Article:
2 Sociological Theories Theory is a story about how and why events in the universe occur.Sociological theories differ from commonsensical interpretations of events in the sense that sociologists use the tools of reason or logic and empirical evidence to build theoriesThis is different from assumptions people make about the world based on values, and their own experiences or interpretations.
3 Sociological Theories This is not to claim that sociological theories lack imperfections … they are all partial.Theorizing is about searching for cause and effect relationships. Keep in mind that correlation does not equal causation.
4 Sociological Theories A theory canProvide guidance for investigationMake people think in broader terms that immediate relationships being investigatedHelp add new concepts or ideas to the general framework of the theoryHelp us generate hypotheses about relationships between concepts
5 Sociological Theories However, having a theory can also present problems. It canBlind us to ideas or relationships not covered by the theoryLead us to think at the wrong level of analysis for the problem(s) being investigatedMake us exclude possible causes.
6 The Birth of Environmental Sociology Rachel Carson’s, Silent Spring (1962)Murray Bookchin “social ecology” (1960s)Garrett Hardin Tragedy of the Commons (1968)Earth Day (1970)UN Conference on Environment & Development (1972)Catton & Dunlap late 70s HEP vs NEPThe emergence of the field of ES reflect preoccupation with the state of the environment in the US in the 1960s and early 1970s.
7 Theories in Environmental Sociology Neo-Marxist Political-Economy TheoriesNeoliberal TheoriesSecond Modernity TheoriesEcological MarxismTreadmill of ProductionWorld –System TheoryEcological Modernization TheoryRisk Society
8 Ecological Marxism Murray Bookchin’s social ecology In order to understand environmental problems we need to seek their source in the system of inequality humans have created.Emphasizes the contradictions that exist in capitalism … contradictions that undermine the social and environmental factors that sustains the system
9 Treadmill of Production Allan Schnaiberg The Environment (1980)Human economies make withdrawals of raw materials to make stuff with use or exchange value and make additions in the form of pollution or garbage.Aim of production is grow profits for capitalists and investors. This has lead to increased technology replacing labor, increased withdrawals and additions.
10 Treadmill of Production Story of stuff – 99% of what we buy is gone in 6 mos
11 Heavy economic emphasis Heavy economic emphasis. It emerged largely as a reaction to neoliberal theories of development, especially modernization theory, in the debate about the causes of development and underdevelopment. Modernization theory argued that the “traditional” values of TW societies were largely responsible for their underdevelopment. These societies were described as rigid, undemocratic, unscientific, uneducated, and in need of modernization, which meant capitalism, political reform, and Westernization of values. Particularly powerful in the 1950s 1960s. WST emerged largely as a reaction to this blame-the-victim approach.A important feature of this theory is that capitalism has led to increasing rationalization and commodification. Rationalization is a complicated process of social change that involves the demystification of the world through the replacement of tradition, emotions, religious dogma, etc., by impersonal bureaucratic institutions and science. Commodification means the transformation of anything, including human beings, into goods or commodities that can be sold in the market; a market exchange value is attached to them.Another important feature of this theory is dominance … homo economicus … who shapes the rules of the system in the pursuit of profit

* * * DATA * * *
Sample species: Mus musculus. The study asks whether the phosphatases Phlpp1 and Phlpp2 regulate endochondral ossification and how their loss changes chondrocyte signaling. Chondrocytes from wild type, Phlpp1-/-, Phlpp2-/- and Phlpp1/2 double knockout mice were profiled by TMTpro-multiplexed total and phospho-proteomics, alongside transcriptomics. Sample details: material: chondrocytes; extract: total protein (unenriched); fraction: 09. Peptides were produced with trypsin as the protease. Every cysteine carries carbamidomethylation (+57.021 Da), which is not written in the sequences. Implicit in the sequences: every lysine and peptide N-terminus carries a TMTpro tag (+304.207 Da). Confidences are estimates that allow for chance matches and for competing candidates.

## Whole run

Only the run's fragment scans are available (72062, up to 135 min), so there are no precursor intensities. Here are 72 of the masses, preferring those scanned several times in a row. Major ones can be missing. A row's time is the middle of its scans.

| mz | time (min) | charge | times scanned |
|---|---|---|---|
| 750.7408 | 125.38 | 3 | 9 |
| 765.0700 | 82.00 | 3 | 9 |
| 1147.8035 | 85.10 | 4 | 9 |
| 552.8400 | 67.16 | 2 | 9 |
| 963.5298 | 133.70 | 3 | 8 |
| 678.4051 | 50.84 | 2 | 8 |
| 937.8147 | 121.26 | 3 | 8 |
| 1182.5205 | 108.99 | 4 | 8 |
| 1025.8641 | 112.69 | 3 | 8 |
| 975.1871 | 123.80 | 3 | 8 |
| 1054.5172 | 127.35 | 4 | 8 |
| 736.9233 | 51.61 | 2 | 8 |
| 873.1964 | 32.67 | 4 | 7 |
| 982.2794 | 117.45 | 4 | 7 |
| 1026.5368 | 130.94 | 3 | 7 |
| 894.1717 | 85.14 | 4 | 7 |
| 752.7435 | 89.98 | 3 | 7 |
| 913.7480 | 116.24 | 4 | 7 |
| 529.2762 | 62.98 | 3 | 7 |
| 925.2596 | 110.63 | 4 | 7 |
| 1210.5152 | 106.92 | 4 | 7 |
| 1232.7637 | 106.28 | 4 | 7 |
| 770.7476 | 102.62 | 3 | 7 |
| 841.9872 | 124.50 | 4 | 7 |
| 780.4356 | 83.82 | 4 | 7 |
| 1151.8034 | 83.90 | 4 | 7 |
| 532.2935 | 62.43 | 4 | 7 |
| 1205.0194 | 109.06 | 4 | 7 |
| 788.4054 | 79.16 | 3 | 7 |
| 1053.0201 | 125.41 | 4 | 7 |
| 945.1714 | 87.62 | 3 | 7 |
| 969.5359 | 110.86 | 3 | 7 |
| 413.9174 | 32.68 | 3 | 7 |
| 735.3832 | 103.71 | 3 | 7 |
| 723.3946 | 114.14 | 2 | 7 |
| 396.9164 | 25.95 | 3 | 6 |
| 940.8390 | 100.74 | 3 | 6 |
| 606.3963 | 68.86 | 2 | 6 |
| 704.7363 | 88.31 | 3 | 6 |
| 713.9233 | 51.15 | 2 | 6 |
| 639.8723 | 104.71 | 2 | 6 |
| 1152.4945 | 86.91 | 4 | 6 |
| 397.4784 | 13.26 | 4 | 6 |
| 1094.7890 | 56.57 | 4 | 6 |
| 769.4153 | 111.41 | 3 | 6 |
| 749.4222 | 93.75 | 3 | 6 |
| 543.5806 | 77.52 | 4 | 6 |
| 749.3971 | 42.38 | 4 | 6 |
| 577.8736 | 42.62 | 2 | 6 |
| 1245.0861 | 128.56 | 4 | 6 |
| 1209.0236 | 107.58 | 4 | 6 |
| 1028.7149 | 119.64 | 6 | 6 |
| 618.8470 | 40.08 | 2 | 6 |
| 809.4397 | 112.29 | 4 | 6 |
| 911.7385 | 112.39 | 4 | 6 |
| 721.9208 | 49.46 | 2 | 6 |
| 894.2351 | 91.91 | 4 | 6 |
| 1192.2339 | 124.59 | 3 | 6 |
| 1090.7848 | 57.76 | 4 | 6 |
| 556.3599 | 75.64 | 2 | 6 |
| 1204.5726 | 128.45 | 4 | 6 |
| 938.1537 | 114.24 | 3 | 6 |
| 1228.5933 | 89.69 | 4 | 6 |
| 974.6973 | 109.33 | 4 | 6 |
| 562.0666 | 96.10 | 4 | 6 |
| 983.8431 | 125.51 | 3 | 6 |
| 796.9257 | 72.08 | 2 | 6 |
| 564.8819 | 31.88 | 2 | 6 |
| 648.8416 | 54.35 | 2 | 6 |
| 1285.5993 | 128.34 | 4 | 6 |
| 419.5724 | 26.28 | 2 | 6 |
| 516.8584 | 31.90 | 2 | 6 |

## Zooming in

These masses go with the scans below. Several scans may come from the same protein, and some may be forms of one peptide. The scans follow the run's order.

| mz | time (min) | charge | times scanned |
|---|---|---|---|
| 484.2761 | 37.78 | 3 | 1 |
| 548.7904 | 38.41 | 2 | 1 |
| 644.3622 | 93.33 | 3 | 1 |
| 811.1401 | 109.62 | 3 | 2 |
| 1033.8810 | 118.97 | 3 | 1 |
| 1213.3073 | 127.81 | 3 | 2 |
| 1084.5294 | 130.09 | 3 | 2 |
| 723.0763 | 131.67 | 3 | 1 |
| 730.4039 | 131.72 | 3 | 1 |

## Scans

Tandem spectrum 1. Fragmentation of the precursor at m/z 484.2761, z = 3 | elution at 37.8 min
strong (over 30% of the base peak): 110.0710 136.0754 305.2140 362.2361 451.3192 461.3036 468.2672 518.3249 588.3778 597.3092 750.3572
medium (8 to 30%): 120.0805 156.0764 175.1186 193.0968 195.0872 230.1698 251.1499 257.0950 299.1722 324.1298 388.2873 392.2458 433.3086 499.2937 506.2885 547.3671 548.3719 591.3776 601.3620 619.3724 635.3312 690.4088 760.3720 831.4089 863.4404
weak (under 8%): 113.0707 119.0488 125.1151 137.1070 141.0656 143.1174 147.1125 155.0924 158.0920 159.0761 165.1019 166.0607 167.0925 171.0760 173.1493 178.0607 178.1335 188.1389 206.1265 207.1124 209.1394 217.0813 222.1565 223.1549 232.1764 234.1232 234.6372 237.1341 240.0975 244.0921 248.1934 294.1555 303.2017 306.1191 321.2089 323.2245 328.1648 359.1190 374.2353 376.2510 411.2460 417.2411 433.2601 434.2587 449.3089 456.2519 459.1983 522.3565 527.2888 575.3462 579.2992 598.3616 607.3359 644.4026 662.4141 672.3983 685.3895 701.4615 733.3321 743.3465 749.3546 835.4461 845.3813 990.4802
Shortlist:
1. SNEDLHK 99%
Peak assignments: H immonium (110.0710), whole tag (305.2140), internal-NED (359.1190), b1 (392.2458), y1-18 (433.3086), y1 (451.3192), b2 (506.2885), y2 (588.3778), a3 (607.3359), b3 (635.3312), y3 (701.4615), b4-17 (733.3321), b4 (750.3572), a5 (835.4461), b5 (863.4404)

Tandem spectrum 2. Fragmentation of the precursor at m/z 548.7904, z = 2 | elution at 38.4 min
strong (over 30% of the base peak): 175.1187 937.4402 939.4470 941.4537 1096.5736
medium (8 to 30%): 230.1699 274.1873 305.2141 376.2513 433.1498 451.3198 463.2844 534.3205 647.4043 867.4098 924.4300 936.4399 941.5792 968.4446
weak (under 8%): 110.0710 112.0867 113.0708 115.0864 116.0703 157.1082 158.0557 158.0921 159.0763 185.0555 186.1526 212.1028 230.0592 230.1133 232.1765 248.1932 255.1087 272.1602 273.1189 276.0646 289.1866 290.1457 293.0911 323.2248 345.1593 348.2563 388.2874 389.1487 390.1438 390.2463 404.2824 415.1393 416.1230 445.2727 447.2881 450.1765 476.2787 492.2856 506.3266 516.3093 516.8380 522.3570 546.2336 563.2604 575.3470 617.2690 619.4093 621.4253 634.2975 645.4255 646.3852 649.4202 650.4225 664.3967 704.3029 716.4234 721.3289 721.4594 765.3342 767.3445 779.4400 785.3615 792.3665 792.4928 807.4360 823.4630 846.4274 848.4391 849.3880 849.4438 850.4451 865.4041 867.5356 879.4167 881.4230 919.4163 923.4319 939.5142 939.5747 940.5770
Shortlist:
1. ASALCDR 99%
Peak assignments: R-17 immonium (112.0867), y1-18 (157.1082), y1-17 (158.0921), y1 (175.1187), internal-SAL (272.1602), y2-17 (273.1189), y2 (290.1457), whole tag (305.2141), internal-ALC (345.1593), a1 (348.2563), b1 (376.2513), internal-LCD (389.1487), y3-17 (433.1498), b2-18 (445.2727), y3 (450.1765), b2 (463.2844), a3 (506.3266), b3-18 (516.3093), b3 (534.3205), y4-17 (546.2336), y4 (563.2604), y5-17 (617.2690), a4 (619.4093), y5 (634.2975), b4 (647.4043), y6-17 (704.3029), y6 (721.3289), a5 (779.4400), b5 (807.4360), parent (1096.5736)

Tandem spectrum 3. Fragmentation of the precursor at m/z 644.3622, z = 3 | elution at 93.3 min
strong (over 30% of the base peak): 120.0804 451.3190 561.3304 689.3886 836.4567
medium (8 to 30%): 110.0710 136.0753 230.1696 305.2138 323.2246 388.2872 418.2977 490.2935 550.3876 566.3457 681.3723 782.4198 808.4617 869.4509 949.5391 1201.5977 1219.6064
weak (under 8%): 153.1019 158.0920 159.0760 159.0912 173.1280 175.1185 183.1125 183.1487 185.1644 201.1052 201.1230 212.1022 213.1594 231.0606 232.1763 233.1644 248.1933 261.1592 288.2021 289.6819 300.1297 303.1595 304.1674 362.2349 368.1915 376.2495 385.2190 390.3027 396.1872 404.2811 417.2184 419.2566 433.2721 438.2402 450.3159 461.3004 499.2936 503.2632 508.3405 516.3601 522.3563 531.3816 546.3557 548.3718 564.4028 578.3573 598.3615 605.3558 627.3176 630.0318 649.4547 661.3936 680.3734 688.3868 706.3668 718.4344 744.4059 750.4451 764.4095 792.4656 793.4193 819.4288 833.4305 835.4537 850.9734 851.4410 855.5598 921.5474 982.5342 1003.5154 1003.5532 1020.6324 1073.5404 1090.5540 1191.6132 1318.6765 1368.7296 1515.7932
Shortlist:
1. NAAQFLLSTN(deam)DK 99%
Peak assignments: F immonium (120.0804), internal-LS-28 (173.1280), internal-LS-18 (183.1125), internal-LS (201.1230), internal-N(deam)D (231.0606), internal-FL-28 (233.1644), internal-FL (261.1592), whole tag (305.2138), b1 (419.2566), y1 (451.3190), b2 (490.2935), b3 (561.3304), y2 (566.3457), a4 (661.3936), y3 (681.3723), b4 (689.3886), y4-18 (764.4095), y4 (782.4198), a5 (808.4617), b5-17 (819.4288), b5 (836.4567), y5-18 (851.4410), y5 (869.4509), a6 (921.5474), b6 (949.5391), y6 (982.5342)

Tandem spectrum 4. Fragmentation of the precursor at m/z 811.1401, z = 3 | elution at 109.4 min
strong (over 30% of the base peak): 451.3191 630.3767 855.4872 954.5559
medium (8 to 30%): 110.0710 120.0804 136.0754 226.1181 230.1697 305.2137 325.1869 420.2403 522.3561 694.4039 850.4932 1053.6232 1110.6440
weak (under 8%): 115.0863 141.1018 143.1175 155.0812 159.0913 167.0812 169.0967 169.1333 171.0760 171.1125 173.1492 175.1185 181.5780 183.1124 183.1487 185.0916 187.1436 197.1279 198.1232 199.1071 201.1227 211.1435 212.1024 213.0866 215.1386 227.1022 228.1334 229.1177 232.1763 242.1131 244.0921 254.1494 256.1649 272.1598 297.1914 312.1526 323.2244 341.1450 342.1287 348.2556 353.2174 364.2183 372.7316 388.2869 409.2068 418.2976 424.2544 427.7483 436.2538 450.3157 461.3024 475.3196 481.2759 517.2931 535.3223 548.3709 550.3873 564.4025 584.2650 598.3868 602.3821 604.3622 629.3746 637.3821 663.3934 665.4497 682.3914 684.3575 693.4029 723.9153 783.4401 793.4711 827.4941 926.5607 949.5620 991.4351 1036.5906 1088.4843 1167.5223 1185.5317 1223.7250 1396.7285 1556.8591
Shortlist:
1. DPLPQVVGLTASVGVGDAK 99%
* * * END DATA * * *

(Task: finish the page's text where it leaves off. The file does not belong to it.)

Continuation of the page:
12 Ecological Modernization Theory Neoliberal TheoriesMarket seen as the best mechanism to achieve important societal goals, such as development and eradication of povertyEcological Modernization TheorySeeks to reform or modernize rather than radically change.Capitalism is adaptable enough to be greened, and the market is the best mechanism to generate concrete environmental solutions
13 Second Modernity Theories: Risk Society Influenced by the sociology of Max Weber ( ) … emphasis was on the increasing rationalization of modern society and its contradictions or irrational consequences.Beck - Risks are created by social decisions, instead of naturally occurring hazardsLoss of faith in the institutions of modernity“Reflexivity” is the key element in uncovering solutions to the problems faced by modern societies, including environmental ones.For Beck risk is a systematic way of dealing with hazards and insecurities induced and introduced by modernization itself. Modern societies differ from other forms of society in the sense that risks are created by decision, instead of naturally occurring hazards such as famines, floods, and so on, which plague other societiesBeck suggests that a problem faced by modern societies is the loss of faith in the institutions of modernity such as science, business, and politics. These institutions were supposed to guarantee rationality and security, but they failed.Beck also argues that modern societies have experienced the collapse of collective or group specific sources of meaning.Risk society scholars generally argue that “reflexivity” is the key element in uncovering solutions to the problems faced by modern societies, including environmental ones.
14 Final ThoughtsThe above theories often provide competing explanations about the relationship between human societies and the environment.However, they also complement each otherAs climate change becomes a reality, it will become necessary for environmental sociologists to improve their theoretical models, combine them and/or develop new ones.